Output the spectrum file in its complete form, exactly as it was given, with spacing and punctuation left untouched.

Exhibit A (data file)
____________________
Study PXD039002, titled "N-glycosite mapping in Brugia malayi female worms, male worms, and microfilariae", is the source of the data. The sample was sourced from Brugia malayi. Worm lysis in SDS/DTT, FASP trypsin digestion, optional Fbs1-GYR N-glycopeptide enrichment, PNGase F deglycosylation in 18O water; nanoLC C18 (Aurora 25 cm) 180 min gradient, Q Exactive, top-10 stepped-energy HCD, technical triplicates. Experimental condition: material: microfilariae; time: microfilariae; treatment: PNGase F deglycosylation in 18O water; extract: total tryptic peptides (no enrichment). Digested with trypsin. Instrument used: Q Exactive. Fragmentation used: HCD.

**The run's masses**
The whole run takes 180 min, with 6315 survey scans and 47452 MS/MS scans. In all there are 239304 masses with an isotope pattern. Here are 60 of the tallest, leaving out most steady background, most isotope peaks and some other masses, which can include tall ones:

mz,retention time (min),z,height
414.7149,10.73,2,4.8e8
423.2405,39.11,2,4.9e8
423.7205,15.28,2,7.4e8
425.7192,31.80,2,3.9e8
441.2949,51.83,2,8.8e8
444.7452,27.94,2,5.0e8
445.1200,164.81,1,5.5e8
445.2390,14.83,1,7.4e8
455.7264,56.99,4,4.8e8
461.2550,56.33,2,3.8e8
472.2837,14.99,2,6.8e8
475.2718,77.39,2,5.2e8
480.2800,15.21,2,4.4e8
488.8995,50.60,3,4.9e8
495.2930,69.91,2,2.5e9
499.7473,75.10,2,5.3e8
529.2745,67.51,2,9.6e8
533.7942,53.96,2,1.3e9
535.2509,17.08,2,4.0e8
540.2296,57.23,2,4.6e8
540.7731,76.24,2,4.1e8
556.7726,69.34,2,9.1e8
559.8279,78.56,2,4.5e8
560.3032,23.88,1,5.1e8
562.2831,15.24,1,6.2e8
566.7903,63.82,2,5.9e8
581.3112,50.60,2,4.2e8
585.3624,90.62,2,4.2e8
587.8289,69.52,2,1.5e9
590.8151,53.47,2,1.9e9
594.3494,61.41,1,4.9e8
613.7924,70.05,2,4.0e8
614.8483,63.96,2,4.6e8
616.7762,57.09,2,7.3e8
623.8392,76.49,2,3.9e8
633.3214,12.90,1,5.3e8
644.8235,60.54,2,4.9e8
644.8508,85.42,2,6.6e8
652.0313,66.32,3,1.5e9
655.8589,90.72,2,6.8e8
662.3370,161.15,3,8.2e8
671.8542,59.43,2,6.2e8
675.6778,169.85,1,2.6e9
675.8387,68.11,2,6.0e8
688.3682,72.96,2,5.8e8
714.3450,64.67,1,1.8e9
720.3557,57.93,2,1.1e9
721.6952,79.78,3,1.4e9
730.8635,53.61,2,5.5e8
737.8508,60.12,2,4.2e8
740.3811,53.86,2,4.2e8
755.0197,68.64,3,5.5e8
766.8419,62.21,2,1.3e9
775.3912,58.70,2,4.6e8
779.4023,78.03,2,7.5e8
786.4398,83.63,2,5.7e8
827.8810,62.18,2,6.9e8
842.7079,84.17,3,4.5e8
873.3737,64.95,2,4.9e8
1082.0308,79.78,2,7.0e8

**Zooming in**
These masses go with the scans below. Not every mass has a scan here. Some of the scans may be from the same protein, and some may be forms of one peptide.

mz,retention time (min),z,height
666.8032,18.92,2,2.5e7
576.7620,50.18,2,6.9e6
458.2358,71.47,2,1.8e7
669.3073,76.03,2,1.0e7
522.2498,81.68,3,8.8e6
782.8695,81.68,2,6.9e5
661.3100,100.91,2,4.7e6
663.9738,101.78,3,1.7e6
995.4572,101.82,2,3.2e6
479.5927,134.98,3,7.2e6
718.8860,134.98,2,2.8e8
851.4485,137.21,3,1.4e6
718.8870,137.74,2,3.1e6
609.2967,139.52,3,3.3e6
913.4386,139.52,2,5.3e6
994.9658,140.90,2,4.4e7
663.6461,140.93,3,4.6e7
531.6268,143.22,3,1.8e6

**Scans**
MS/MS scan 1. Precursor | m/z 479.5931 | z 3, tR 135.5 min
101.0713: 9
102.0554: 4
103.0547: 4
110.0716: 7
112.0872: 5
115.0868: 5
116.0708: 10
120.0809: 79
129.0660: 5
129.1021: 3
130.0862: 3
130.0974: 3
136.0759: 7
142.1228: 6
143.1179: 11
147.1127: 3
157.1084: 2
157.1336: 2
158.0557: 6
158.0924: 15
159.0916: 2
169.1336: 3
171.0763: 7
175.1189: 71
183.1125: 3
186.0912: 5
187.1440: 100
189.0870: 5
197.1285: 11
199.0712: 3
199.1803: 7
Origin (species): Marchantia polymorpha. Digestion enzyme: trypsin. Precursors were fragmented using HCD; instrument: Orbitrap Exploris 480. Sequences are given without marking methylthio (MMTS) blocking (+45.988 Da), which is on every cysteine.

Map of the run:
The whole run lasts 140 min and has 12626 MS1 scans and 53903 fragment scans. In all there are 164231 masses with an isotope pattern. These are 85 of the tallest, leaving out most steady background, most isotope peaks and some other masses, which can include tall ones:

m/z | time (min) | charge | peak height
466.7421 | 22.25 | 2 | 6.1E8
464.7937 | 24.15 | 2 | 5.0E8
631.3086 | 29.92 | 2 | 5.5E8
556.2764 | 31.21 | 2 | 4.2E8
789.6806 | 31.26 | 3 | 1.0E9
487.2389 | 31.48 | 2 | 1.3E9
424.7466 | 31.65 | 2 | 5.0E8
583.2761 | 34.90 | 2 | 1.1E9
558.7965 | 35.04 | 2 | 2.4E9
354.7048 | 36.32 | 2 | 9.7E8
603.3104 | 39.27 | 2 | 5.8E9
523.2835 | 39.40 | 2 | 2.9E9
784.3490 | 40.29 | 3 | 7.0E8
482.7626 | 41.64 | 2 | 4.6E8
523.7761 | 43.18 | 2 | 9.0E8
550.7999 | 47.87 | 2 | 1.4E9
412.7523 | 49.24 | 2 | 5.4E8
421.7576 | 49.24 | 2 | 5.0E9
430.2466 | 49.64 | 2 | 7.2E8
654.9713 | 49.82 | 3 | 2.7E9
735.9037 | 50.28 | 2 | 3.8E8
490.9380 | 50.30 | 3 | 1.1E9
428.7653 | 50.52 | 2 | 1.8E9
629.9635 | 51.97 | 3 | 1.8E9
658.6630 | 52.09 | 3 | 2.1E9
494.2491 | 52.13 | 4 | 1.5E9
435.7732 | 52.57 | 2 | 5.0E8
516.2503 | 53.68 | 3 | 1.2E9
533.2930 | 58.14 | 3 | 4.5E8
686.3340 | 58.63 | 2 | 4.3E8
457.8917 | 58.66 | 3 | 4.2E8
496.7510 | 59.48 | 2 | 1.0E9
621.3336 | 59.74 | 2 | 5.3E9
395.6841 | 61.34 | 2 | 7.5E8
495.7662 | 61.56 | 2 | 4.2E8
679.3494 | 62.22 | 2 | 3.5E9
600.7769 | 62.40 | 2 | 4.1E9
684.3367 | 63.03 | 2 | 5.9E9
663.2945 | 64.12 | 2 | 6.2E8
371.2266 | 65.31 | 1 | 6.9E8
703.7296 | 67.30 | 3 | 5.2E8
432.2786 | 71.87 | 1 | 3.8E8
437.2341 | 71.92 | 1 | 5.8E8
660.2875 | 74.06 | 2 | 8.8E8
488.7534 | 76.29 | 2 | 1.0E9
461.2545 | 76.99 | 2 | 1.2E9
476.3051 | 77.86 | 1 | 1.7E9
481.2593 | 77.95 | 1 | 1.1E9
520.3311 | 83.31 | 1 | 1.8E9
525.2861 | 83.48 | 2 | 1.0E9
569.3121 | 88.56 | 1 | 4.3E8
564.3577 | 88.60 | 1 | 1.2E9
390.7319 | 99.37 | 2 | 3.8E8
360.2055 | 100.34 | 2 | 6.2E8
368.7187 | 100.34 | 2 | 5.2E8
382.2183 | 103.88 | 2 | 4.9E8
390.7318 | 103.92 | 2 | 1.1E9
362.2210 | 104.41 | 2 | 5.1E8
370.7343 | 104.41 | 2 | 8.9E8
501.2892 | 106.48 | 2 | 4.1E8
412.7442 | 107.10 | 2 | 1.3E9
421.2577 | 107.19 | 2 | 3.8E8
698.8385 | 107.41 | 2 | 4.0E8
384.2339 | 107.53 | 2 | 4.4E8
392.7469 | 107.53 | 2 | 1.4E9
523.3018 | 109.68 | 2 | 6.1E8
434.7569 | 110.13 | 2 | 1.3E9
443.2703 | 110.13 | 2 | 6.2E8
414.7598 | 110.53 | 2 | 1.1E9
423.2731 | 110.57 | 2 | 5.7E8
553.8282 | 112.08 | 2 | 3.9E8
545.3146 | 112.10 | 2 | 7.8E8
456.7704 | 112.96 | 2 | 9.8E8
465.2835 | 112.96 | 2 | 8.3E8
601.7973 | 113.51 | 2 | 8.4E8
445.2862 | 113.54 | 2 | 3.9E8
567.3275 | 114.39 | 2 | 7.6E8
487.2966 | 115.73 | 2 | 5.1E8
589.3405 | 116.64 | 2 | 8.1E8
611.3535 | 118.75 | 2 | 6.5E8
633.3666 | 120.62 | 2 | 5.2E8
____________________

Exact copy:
Study PXD039002, titled "N-glycosite mapping in Brugia malayi female worms, male worms, and microfilariae", is the source of the data. The sample was sourced from Brugia malayi. Worm lysis in SDS/DTT, FASP trypsin digestion, optional Fbs1-GYR N-glycopeptide enrichment, PNGase F deglycosylation in 18O water; nanoLC C18 (Aurora 25 cm) 180 min gradient, Q Exactive, top-10 stepped-energy HCD, technical triplicates. Experimental condition: material: microfilariae; time: microfilariae; treatment: PNGase F deglycosylation in 18O water; extract: total tryptic peptides (no enrichment). Digested with trypsin. Instrument used: Q Exactive. Fragmentation used: HCD.

**The run's masses**
The whole run takes 180 min, with 6315 survey scans and 47452 MS/MS scans. In all there are 239304 masses with an isotope pattern. Here are 60 of the tallest, leaving out most steady background, most isotope peaks and some other masses, which can include tall ones:

mz,retention time (min),z,height
414.7149,10.73,2,4.8e8
423.2405,39.11,2,4.9e8
423.7205,15.28,2,7.4e8
425.7192,31.80,2,3.9e8
441.2949,51.83,2,8.8e8
444.7452,27.94,2,5.0e8
445.1200,164.81,1,5.5e8
445.2390,14.83,1,7.4e8
455.7264,56.99,4,4.8e8
461.2550,56.33,2,3.8e8
472.2837,14.99,2,6.8e8
475.2718,77.39,2,5.2e8
480.2800,15.21,2,4.4e8
488.8995,50.60,3,4.9e8
495.2930,69.91,2,2.5e9
499.7473,75.10,2,5.3e8
529.2745,67.51,2,9.6e8
533.7942,53.96,2,1.3e9
535.2509,17.08,2,4.0e8
540.2296,57.23,2,4.6e8
540.7731,76.24,2,4.1e8
556.7726,69.34,2,9.1e8
559.8279,78.56,2,4.5e8
560.3032,23.88,1,5.1e8
562.2831,15.24,1,6.2e8
566.7903,63.82,2,5.9e8
581.3112,50.60,2,4.2e8
585.3624,90.62,2,4.2e8
587.8289,69.52,2,1.5e9
590.8151,53.47,2,1.9e9
594.3494,61.41,1,4.9e8
613.7924,70.05,2,4.0e8
614.8483,63.96,2,4.6e8
616.7762,57.09,2,7.3e8
623.8392,76.49,2,3.9e8
633.3214,12.90,1,5.3e8
644.8235,60.54,2,4.9e8
644.8508,85.42,2,6.6e8
652.0313,66.32,3,1.5e9
655.8589,90.72,2,6.8e8
662.3370,161.15,3,8.2e8
671.8542,59.43,2,6.2e8
675.6778,169.85,1,2.6e9
675.8387,68.11,2,6.0e8
688.3682,72.96,2,5.8e8
714.3450,64.67,1,1.8e9
720.3557,57.93,2,1.1e9
721.6952,79.78,3,1.4e9
730.8635,53.61,2,5.5e8
737.8508,60.12,2,4.2e8
740.3811,53.86,2,4.2e8
755.0197,68.64,3,5.5e8
766.8419,62.21,2,1.3e9
775.3912,58.70,2,4.6e8
779.4023,78.03,2,7.5e8
786.4398,83.63,2,5.7e8
827.8810,62.18,2,6.9e8
842.7079,84.17,3,4.5e8
873.3737,64.95,2,4.9e8
1082.0308,79.78,2,7.0e8

**Zooming in**
These masses go with the scans below. Not every mass has a scan here. Some of the scans may be from the same protein, and some may be forms of one peptide.

mz,retention time (min),z,height
666.8032,18.92,2,2.5e7
576.7620,50.18,2,6.9e6
458.2358,71.47,2,1.8e7
669.3073,76.03,2,1.0e7
522.2498,81.68,3,8.8e6
782.8695,81.68,2,6.9e5
661.3100,100.91,2,4.7e6
663.9738,101.78,3,1.7e6
995.4572,101.82,2,3.2e6
479.5927,134.98,3,7.2e6
718.8860,134.98,2,2.8e8
851.4485,137.21,3,1.4e6
718.8870,137.74,2,3.1e6
609.2967,139.52,3,3.3e6
913.4386,139.52,2,5.3e6
994.9658,140.90,2,4.4e7
663.6461,140.93,3,4.6e7
531.6268,143.22,3,1.8e6

**Scans**
MS/MS scan 1. Precursor | m/z 479.5931 | z 3, tR 135.5 min
101.0713: 9
102.0554: 4
103.0547: 4
110.0716: 7
112.0872: 5
115.0868: 5
116.0708: 10
120.0809: 79
129.0660: 5
129.1021: 3
130.0862: 3
130.0974: 3
136.0759: 7
142.1228: 6
143.1179: 11
147.1127: 3
157.1084: 2
157.1336: 2
158.0557: 6
158.0924: 15
159.0916: 2
169.1336: 3
171.0763: 7
175.1189: 71
183.1125: 3
186.0912: 5
187.1440: 100
189.0870: 5
197.1285: 11
199.0712: 3
199.1803: 7
Origin (species): Marchantia polymorpha. Digestion enzyme: trypsin. Precursors were fragmented using HCD; instrument: Orbitrap Exploris 480. Sequences are given without marking methylthio (MMTS) blocking (+45.988 Da), which is on every cysteine.

Map of the run:
The whole run lasts 140 min and has 12626 MS1 scans and 53903 fragment scans. In all there are 164231 masses with an isotope pattern. These are 85 of the tallest, leaving out most steady background, most isotope peaks and some other masses, which can include tall ones:

m/z | time (min) | charge | peak height
466.7421 | 22.25 | 2 | 6.1E8
464.7937 | 24.15 | 2 | 5.0E8
631.3086 | 29.92 | 2 | 5.5E8
556.2764 | 31.21 | 2 | 4.2E8
789.6806 | 31.26 | 3 | 1.0E9
487.2389 | 31.48 | 2 | 1.3E9
424.7466 | 31.65 | 2 | 5.0E8
583.2761 | 34.90 | 2 | 1.1E9
558.7965 | 35.04 | 2 | 2.4E9
354.7048 | 36.32 | 2 | 9.7E8
603.3104 | 39.27 | 2 | 5.8E9
523.2835 | 39.40 | 2 | 2.9E9
784.3490 | 40.29 | 3 | 7.0E8
482.7626 | 41.64 | 2 | 4.6E8
523.7761 | 43.18 | 2 | 9.0E8
550.7999 | 47.87 | 2 | 1.4E9
412.7523 | 49.24 | 2 | 5.4E8
421.7576 | 49.24 | 2 | 5.0E9
430.2466 | 49.64 | 2 | 7.2E8
654.9713 | 49.82 | 3 | 2.7E9
735.9037 | 50.28 | 2 | 3.8E8
490.9380 | 50.30 | 3 | 1.1E9
428.7653 | 50.52 | 2 | 1.8E9
629.9635 | 51.97 | 3 | 1.8E9
658.6630 | 52.09 | 3 | 2.1E9
494.2491 | 52.13 | 4 | 1.5E9
435.7732 | 52.57 | 2 | 5.0E8
516.2503 | 53.68 | 3 | 1.2E9
533.2930 | 58.14 | 3 | 4.5E8
686.3340 | 58.63 | 2 | 4.3E8
457.8917 | 58.66 | 3 | 4.2E8
496.7510 | 59.48 | 2 | 1.0E9
621.3336 | 59.74 | 2 | 5.3E9
395.6841 | 61.34 | 2 | 7.5E8
495.7662 | 61.56 | 2 | 4.2E8
679.3494 | 62.22 | 2 | 3.5E9
600.7769 | 62.40 | 2 | 4.1E9
684.3367 | 63.03 | 2 | 5.9E9
663.2945 | 64.12 | 2 | 6.2E8
371.2266 | 65.31 | 1 | 6.9E8
703.7296 | 67.30 | 3 | 5.2E8
432.2786 | 71.87 | 1 | 3.8E8
437.2341 | 71.92 | 1 | 5.8E8
660.2875 | 74.06 | 2 | 8.8E8
488.7534 | 76.29 | 2 | 1.0E9
461.2545 | 76.99 | 2 | 1.2E9
476.3051 | 77.86 | 1 | 1.7E9
481.2593 | 77.95 | 1 | 1.1E9
520.3311 | 83.31 | 1 | 1.8E9
525.2861 | 83.48 | 2 | 1.0E9
569.3121 | 88.56 | 1 | 4.3E8
564.3577 | 88.60 | 1 | 1.2E9
390.7319 | 99.37 | 2 | 3.8E8
360.2055 | 100.34 | 2 | 6.2E8
368.7187 | 100.34 | 2 | 5.2E8
382.2183 | 103.88 | 2 | 4.9E8
390.7318 | 103.92 | 2 | 1.1E9
362.2210 | 104.41 | 2 | 5.1E8
370.7343 | 104.41 | 2 | 8.9E8
501.2892 | 106.48 | 2 | 4.1E8
412.7442 | 107.10 | 2 | 1.3E9
421.2577 | 107.19 | 2 | 3.8E8
698.8385 | 107.41 | 2 | 4.0E8
384.2339 | 107.53 | 2 | 4.4E8
392.7469 | 107.53 | 2 | 1.4E9
523.3018 | 109.68 | 2 | 6.1E8
434.7569 | 110.13 | 2 | 1.3E9
443.2703 | 110.13 | 2 | 6.2E8
414.7598 | 110.53 | 2 | 1.1E9
423.2731 | 110.57 | 2 | 5.7E8
553.8282 | 112.08 | 2 | 3.9E8
545.3146 | 112.10 | 2 | 7.8E8
456.7704 | 112.96 | 2 | 9.8E8
465.2835 | 112.96 | 2 | 8.3E8
601.7973 | 113.51 | 2 | 8.4E8
445.2862 | 113.54 | 2 | 3.9E8
567.3275 | 114.39 | 2 | 7.6E8
487.2966 | 115.73 | 2 | 5.1E8
589.3405 | 116.64 | 2 | 8.1E8
611.3535 | 118.75 | 2 | 6.5E8
633.3666 | 120.62 | 2 | 5.2E8